Metropolitan Family Services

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Metropolitan Family Services
Motto Amazing Strength
Formation 1857
Type NPO
Legal status Operational
Purpose Humanitarian
Headquarters Chicago, IL
Region served U.S.A
Budget US$ 33 Million (2008)[1]
Website Metropolitan Family Services

Metropolitan Family Services (MFS) is a non-profit organization in Chicago. Through seven major community centers and public policy advocacy, Metropolitan serves low-income and working poor families.

History[edit]

1800s[edit]

  • The organization founded in 1857 by a group of prominent Illinois businessmen, among them Norman B. Judd and John Kinzie. Under the name Chicago Relief and Aid Society, it became the first official charitable organization in Chicago. During the Civil War, the Chicago Relief and Aid Society formed a soldiers relief committee which provided aid to many of the wounded. Several of the committee members such as: Isaac N. Arnold, Mark Skinner, John Kinzie, Philip J. Wardner, and Joseph D. Webster became national figures. In 1871 the Great Chicago Fire consumed the city, leaving over 300 dead and over 100,000 homeless. The Society's board of directors formed a special committee to oversee the relief process. In addition to the $5 Million in donations that were received thousands of tools, sewing machines and other equipment were donated to small business to regain their ability to produce goods, whereas 3,000 small and 5,000 large shelters were produced for the victims. Barracks were built in five locations throughout the burnt district and 64,000 small pox vaccines were administered. According to statistics, between October, 1871 and May, 1873 the Society aided virtually half the population of the city when the fire broke out. The committee did such a job that mayor R.B. Mason was quoted:

I have deemed it best for the interest of the city to turn over to the CHICAGO RELIEF AND AID SOCIETY all contributions for the suffering people of this city.[citation needed]

1900-1940s[edit]

  • In 1909, with the city population growing and the need for relief rising, the Chicago Bureau of Charities merged with The Chicago Relief and Aid Society to form the United Charities of Chicago. As United Charities, the organization became more active in the community in promoting progressive public polices and addressing health issues such as the Mothers Pension Law Act of 1911. Though programs within the agency continue to be successful, the Great Depression proved to be the agencies greatest trial. The United Charities went from aiding 2,500 families a month in 1928 to over 33,000 by 1931. With the tension of the depression lessening by government intervention by the mid-1930s, the agency was able to focus more on families it could best serve. In 1935, psychiatrists were hired to train the staff and the "Family Service Bureau" was establish, allow the agency to offer family consultation along with it relief efforts.

1950-1960s[edit]

  • By the 1950s' more attention was focused on "multi-problem" families who struggled with complex social issues, difficult spousal and parent-child relationships, economic housing pressures and mental illness. The Family Service Bureau undertook special projects to help unmarried mothers and their children through the Women's Service Division. In response to increasing demand for services and long waiting lists, in 1963 the organization's board of directors made policy decisions for the family services Bureau, directing program emphases to families with minors and the elderly. The agency also began to show renewed interest in social policy.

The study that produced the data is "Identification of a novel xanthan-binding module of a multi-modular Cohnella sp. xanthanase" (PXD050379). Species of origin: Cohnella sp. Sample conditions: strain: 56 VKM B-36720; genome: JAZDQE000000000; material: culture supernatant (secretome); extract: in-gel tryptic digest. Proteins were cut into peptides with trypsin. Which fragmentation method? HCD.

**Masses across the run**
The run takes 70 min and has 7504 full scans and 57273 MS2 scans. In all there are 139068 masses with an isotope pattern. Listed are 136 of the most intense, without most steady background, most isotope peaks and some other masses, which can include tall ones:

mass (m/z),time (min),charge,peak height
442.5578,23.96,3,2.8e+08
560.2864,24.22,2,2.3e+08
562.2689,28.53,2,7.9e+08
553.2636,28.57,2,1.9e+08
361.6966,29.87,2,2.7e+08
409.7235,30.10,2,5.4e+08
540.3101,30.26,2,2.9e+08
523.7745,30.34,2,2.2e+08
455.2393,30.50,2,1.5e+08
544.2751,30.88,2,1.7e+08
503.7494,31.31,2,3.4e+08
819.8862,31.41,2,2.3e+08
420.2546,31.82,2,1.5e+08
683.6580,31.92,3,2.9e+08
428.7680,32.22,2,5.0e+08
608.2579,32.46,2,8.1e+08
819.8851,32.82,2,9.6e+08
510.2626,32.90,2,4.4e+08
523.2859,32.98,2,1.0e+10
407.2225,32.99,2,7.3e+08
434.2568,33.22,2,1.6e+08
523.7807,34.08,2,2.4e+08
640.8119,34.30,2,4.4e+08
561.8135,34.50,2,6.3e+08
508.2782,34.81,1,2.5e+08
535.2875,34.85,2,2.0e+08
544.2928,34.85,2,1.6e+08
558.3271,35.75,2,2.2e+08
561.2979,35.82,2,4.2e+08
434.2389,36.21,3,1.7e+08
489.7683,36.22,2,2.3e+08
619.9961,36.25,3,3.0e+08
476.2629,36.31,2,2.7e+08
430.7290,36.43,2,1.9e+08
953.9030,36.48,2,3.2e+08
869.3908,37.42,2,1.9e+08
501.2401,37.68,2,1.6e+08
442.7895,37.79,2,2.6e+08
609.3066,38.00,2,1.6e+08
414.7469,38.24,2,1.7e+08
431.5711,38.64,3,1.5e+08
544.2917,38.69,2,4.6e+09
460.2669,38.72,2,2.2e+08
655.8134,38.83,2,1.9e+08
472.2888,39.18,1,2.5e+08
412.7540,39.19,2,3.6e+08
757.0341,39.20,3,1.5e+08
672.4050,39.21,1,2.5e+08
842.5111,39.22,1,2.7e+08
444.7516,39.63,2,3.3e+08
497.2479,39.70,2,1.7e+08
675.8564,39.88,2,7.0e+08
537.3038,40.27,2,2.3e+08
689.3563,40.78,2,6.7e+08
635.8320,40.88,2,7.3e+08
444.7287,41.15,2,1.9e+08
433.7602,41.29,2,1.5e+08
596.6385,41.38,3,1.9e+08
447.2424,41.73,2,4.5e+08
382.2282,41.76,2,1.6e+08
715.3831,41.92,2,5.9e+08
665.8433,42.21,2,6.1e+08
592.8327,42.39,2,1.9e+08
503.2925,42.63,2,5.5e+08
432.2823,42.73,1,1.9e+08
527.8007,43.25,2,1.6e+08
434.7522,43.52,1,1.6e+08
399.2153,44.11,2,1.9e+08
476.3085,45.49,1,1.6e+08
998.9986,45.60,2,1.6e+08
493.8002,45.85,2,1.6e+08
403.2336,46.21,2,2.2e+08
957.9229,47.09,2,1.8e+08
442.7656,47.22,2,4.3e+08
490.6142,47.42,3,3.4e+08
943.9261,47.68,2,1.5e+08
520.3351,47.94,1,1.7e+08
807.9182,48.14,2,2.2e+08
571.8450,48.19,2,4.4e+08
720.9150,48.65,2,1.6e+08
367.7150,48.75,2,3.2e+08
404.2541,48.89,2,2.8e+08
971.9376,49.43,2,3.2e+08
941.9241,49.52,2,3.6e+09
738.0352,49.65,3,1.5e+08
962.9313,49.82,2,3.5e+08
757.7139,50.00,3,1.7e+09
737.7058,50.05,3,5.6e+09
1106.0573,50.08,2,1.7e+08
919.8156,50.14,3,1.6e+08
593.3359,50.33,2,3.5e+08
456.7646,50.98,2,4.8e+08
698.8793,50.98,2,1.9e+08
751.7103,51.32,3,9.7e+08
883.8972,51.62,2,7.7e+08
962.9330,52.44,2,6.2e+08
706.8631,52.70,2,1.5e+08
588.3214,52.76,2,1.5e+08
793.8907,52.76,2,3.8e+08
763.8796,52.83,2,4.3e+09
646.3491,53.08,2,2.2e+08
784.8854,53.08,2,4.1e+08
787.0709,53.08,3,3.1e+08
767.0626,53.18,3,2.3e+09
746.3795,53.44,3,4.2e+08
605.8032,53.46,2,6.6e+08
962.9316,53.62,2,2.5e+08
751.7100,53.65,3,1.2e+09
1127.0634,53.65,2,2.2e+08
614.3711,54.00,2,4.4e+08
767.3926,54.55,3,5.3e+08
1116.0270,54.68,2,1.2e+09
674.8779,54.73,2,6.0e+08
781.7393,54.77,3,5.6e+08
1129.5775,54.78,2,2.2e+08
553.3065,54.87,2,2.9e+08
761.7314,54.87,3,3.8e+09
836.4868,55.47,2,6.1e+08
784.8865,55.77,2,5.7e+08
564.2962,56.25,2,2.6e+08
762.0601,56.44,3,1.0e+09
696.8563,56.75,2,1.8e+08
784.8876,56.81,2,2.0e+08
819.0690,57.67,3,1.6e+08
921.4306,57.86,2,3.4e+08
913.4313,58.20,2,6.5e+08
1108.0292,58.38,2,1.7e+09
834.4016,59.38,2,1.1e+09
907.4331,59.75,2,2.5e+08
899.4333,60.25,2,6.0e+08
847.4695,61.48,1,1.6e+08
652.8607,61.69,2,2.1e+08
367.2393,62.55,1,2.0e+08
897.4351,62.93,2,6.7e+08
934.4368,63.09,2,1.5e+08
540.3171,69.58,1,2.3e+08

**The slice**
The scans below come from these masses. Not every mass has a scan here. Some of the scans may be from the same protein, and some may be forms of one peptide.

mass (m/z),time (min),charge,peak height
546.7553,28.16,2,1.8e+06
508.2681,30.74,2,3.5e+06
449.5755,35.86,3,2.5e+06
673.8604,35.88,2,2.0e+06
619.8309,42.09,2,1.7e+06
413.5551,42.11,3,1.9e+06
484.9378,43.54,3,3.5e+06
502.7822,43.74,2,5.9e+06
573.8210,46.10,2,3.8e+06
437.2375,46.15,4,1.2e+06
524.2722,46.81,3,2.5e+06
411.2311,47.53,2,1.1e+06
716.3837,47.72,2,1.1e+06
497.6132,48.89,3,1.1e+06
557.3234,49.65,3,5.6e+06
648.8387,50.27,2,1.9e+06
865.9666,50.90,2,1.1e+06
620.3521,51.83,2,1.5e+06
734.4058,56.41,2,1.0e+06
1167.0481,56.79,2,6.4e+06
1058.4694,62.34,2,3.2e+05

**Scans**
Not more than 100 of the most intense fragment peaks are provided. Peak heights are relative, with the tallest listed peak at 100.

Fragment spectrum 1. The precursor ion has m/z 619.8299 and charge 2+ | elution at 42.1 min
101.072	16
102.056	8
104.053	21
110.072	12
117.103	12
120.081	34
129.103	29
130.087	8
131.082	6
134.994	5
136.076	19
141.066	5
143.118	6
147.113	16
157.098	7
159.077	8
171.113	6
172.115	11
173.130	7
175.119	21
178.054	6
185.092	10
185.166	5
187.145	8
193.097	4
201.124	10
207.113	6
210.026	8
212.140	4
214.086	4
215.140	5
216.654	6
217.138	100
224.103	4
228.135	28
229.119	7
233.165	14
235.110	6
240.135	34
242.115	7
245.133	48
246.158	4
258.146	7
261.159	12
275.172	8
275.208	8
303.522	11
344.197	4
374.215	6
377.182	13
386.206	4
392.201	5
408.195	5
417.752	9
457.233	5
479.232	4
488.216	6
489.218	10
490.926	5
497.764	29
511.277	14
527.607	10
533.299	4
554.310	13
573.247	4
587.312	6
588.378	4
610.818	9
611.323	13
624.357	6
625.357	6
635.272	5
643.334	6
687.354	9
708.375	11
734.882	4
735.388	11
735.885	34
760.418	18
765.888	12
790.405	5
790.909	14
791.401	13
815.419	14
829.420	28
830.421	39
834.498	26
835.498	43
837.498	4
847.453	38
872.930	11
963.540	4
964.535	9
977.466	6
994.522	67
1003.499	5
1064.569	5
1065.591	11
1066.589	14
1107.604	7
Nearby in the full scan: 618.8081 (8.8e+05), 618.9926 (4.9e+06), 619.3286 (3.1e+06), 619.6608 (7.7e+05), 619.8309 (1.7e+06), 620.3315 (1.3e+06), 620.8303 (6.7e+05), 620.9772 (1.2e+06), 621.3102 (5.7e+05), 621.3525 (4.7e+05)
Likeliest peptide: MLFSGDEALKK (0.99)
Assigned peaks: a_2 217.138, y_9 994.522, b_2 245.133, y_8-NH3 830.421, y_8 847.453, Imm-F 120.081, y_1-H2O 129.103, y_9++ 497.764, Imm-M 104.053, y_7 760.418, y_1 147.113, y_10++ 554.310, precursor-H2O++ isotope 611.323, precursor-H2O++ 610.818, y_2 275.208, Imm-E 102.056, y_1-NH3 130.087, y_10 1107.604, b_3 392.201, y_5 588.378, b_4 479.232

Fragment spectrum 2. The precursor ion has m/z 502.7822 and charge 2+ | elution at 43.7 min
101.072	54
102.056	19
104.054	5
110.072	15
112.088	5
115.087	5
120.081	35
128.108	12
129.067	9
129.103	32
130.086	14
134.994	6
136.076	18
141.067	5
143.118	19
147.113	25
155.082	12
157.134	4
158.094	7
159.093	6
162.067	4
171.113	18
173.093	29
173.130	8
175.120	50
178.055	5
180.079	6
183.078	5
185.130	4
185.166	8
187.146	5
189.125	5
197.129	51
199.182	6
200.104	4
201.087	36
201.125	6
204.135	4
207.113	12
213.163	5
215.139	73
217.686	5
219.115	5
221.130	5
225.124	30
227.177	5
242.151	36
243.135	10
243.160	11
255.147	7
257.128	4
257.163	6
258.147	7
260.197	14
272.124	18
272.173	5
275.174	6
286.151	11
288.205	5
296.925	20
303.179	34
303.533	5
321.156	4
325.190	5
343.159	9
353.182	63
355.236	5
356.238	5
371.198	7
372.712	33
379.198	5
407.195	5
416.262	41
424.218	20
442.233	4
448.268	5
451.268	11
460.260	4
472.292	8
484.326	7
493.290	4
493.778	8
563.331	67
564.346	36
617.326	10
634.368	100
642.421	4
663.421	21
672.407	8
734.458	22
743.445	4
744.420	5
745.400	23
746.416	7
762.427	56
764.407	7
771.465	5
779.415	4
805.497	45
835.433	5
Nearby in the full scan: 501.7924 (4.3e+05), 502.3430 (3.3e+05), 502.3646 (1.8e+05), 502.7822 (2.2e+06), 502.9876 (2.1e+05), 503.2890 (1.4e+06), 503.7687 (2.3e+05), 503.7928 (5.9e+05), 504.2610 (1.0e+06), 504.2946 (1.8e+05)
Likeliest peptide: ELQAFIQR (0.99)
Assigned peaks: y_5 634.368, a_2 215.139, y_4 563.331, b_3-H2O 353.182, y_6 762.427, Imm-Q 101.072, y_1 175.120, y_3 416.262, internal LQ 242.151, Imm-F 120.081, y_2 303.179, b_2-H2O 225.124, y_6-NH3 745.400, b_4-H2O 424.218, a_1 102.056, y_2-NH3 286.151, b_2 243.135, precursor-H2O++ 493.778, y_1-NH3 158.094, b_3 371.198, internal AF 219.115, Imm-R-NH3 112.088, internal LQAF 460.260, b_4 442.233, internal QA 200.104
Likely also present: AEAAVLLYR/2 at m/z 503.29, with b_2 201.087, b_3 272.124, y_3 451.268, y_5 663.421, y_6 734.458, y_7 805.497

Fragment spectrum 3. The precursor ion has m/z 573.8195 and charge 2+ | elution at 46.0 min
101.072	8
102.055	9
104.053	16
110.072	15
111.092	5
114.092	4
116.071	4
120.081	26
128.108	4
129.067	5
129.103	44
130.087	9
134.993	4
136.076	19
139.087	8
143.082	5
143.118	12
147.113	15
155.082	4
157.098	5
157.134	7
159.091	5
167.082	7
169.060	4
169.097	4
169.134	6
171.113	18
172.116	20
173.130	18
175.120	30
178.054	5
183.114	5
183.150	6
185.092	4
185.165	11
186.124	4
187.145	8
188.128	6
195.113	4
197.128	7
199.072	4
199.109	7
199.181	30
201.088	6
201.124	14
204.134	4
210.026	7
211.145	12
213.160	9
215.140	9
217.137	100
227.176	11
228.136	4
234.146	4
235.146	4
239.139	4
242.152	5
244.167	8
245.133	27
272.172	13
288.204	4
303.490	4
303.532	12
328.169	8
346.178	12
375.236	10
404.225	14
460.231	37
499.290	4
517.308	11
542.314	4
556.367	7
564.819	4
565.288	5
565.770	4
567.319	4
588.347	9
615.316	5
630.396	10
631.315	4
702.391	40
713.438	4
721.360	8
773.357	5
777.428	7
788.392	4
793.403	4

1970-1980s[edit]

  • In 1971, the agency added a department of social affairs (later renamed Social Advocacy) to influence government policy which affected its clients. Emphasis was placed on two areas - how government programs connect with the poor and on influencing legislators related thinking and action towards the poor. Achievements include the passing of the Domestic Violence act of 1982, the Energy Assistance Act of 1985, and the Elder Abuse Act of 1988. The organization also began to seek expansion into Chicago's suburbs, and in 1987 acquired the Family Services of DuPage now known as the DuPage Center.

1990-current[edit]

  • The 1990s began a new multi-year strategy for the organization. In addition to its high-quality services for individuals and families, emphasis was also placed on strategies to initiate systematic change through social advocacy so that government implementation of polices would be the most effective for families. A major effort to address long term concerns about the agencies name and image cumulated in 1995 with the changing of the name from United Charities to Metropolitan Family Services. The acquisition of the Family Counseling Services of Evanston/Skokie Valley agency and the Child Abuse Prevention Services (CAPS) n 1996 further complemented the strategy and change of the agency. The same year, MFS began operating a Head Start early childhood education program though its Midway Center to serve more than 100 children ages 3 and 4. In 2004, as a result of Mayor Richard Daley's Early Child Care and Education Plan Metropolitan Family Services opened up its second and third child care centers. Today, MFS continues its leadership role and commitment to excellence in serving the changing needs of families and empowering those who are marginalized in society.

Programs and services[edit]

  • Child and Youth Development
  • Counseling
  • Economic Stability
  • Employee Assistance Network (EAN)
  • Legal Aid
  • Mental Health
  • Older Adults Services
  • Parent Development
  • Public Policy
  • Violence Prevention and Intervention

Locations[edit]

Chicago centers[edit]

Suburban centers[edit]

References[edit]

External links[edit]